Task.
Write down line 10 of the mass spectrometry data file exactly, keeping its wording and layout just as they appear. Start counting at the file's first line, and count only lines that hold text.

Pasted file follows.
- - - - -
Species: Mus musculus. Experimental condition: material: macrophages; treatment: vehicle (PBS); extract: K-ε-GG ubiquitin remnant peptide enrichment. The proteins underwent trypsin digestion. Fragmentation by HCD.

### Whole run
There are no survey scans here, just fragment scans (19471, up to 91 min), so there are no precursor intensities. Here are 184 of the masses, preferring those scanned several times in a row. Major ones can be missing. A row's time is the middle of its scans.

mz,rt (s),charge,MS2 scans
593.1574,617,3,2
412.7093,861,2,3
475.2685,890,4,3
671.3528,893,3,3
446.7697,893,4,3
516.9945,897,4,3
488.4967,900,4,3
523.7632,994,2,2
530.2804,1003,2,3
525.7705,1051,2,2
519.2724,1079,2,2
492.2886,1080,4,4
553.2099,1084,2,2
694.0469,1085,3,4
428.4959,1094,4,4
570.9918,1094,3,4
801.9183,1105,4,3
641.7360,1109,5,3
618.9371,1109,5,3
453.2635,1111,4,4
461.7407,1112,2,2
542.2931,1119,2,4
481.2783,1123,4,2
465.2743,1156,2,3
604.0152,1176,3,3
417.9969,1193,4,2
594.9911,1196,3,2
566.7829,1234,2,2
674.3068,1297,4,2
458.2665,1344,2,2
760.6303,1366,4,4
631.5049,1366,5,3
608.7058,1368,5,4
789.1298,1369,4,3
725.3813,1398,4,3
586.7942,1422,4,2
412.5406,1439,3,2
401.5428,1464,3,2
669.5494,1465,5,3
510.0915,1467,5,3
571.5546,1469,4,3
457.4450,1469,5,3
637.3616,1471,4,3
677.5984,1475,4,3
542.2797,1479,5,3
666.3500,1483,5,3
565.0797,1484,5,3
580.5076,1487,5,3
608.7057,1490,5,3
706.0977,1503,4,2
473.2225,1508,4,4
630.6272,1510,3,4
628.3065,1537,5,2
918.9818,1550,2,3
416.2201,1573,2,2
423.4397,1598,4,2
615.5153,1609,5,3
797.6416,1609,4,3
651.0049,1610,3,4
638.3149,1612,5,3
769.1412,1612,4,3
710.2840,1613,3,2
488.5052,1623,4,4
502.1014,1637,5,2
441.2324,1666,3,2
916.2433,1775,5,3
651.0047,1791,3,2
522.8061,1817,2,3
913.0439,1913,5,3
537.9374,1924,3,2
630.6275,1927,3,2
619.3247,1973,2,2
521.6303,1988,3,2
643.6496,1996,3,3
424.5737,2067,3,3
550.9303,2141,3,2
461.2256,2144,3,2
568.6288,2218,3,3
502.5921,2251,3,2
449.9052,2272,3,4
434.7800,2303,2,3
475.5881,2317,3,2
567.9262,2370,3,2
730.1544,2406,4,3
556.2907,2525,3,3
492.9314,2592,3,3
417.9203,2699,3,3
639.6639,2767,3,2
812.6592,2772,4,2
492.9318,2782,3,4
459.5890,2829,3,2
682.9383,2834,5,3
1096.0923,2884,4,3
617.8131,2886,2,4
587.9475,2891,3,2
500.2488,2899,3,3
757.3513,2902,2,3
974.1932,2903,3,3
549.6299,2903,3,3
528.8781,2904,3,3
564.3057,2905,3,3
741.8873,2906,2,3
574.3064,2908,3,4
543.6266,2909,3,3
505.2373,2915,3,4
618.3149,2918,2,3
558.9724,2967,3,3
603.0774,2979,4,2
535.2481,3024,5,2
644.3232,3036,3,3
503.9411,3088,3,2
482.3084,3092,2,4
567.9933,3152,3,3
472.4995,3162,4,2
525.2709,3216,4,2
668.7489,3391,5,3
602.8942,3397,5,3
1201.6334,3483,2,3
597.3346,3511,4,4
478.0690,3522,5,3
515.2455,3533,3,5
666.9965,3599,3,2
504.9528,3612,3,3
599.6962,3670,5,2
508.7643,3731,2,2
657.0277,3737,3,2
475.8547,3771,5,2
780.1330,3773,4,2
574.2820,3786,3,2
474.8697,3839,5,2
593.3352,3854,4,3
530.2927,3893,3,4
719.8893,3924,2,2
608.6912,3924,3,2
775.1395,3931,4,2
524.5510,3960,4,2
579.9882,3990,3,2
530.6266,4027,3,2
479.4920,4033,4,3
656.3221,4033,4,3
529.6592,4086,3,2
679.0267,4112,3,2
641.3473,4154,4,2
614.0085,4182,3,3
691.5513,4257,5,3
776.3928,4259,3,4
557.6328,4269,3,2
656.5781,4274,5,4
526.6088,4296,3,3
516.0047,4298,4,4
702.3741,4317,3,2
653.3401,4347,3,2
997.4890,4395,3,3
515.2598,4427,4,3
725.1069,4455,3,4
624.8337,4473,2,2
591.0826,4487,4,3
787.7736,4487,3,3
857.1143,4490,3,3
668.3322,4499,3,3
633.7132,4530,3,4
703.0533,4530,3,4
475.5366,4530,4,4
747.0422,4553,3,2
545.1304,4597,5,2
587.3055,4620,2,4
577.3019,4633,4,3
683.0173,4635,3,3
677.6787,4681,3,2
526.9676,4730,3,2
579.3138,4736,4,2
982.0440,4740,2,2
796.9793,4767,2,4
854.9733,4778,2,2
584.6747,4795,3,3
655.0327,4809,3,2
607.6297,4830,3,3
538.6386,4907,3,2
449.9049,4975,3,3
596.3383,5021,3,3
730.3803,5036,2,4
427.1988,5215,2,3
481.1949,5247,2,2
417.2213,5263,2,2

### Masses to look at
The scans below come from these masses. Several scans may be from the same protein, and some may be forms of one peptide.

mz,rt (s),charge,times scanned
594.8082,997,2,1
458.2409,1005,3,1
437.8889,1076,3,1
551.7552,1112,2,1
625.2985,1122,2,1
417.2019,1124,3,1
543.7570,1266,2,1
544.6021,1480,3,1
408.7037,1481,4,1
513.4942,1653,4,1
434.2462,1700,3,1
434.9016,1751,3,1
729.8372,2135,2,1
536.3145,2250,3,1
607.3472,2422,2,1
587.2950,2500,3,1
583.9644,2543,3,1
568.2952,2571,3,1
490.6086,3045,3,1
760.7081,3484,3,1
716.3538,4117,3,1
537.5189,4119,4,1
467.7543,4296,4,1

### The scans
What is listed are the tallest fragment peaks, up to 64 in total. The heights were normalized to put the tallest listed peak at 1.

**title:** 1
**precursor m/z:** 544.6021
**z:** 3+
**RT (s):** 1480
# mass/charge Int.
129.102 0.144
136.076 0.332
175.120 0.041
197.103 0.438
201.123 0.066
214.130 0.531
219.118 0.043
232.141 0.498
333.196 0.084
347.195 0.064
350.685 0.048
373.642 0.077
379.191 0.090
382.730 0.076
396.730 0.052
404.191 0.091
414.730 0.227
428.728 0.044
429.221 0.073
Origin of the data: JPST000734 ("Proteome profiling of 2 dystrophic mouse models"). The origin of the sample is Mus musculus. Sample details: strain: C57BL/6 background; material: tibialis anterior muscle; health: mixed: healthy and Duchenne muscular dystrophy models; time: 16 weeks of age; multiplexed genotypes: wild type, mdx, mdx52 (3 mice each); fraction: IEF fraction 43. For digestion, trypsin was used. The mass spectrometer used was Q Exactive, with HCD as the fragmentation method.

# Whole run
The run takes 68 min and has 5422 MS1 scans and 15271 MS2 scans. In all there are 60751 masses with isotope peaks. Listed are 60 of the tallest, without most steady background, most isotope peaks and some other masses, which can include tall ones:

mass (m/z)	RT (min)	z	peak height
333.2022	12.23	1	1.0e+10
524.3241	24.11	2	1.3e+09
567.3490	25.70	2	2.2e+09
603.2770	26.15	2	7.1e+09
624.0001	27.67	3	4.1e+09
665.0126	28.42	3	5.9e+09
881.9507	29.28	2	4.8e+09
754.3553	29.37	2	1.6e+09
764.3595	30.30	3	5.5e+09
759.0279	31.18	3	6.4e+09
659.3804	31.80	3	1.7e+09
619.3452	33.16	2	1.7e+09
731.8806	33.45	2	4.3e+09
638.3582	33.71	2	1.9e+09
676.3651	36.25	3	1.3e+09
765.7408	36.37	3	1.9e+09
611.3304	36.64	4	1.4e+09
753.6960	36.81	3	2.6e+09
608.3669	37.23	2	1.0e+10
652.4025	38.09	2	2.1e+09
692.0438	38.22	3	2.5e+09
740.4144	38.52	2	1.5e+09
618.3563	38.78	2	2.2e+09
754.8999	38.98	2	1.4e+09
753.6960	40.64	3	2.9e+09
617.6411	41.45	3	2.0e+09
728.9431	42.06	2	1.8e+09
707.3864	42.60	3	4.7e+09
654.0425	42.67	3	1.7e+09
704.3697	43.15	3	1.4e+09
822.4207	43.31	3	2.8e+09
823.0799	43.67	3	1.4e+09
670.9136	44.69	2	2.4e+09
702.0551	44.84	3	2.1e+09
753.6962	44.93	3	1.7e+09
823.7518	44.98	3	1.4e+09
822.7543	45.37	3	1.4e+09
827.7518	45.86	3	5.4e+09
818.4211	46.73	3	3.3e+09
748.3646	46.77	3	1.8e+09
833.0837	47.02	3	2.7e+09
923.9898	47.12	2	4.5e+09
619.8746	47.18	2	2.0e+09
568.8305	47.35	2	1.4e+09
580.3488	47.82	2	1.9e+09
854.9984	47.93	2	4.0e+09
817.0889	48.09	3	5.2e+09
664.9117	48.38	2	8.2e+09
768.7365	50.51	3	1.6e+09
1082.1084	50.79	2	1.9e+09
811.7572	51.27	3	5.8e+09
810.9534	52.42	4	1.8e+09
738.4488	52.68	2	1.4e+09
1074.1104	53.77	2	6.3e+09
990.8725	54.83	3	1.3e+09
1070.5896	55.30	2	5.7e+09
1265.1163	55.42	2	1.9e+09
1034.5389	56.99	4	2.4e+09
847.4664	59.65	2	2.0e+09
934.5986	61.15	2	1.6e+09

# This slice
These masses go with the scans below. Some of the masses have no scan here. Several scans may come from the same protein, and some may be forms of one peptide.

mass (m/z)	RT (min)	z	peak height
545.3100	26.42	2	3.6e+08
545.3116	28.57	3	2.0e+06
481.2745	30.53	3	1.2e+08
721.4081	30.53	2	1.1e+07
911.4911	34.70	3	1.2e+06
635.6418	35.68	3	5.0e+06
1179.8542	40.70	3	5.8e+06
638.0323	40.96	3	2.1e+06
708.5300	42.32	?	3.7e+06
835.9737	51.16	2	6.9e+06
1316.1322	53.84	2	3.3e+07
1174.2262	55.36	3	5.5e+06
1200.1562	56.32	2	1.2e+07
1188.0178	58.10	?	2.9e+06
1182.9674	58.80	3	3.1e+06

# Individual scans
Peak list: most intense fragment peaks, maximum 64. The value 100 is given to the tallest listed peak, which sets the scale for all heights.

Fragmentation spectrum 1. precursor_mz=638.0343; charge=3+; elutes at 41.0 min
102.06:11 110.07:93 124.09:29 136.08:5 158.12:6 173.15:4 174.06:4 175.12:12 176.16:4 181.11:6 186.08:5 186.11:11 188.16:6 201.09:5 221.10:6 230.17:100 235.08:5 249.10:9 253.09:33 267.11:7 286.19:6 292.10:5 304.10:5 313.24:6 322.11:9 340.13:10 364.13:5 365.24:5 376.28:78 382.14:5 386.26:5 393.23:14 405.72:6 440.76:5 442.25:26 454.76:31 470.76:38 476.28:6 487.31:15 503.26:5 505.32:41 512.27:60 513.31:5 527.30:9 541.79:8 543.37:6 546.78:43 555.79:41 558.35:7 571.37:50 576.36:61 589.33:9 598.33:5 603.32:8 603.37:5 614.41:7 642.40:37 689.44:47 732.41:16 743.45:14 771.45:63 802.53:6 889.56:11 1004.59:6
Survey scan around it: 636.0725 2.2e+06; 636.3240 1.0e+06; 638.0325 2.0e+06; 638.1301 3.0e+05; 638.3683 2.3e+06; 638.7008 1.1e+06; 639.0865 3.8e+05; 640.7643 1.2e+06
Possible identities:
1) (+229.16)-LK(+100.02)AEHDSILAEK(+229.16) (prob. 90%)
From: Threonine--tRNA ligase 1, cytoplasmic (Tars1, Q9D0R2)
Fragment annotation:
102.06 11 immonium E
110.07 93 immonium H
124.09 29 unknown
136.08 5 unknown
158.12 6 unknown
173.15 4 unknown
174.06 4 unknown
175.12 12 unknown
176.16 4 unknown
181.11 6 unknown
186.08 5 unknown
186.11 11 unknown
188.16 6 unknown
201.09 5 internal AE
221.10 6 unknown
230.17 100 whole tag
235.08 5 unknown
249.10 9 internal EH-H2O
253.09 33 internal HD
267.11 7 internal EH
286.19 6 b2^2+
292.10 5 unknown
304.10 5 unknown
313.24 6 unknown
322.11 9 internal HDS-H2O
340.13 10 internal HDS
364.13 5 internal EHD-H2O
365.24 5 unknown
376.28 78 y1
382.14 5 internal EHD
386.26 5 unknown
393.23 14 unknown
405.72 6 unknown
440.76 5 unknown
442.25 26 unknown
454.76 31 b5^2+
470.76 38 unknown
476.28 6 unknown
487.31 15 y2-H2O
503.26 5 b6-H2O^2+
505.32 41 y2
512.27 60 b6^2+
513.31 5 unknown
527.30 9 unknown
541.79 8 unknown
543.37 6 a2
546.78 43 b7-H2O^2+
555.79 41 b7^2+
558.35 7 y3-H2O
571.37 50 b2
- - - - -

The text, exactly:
516.9945,897,4,3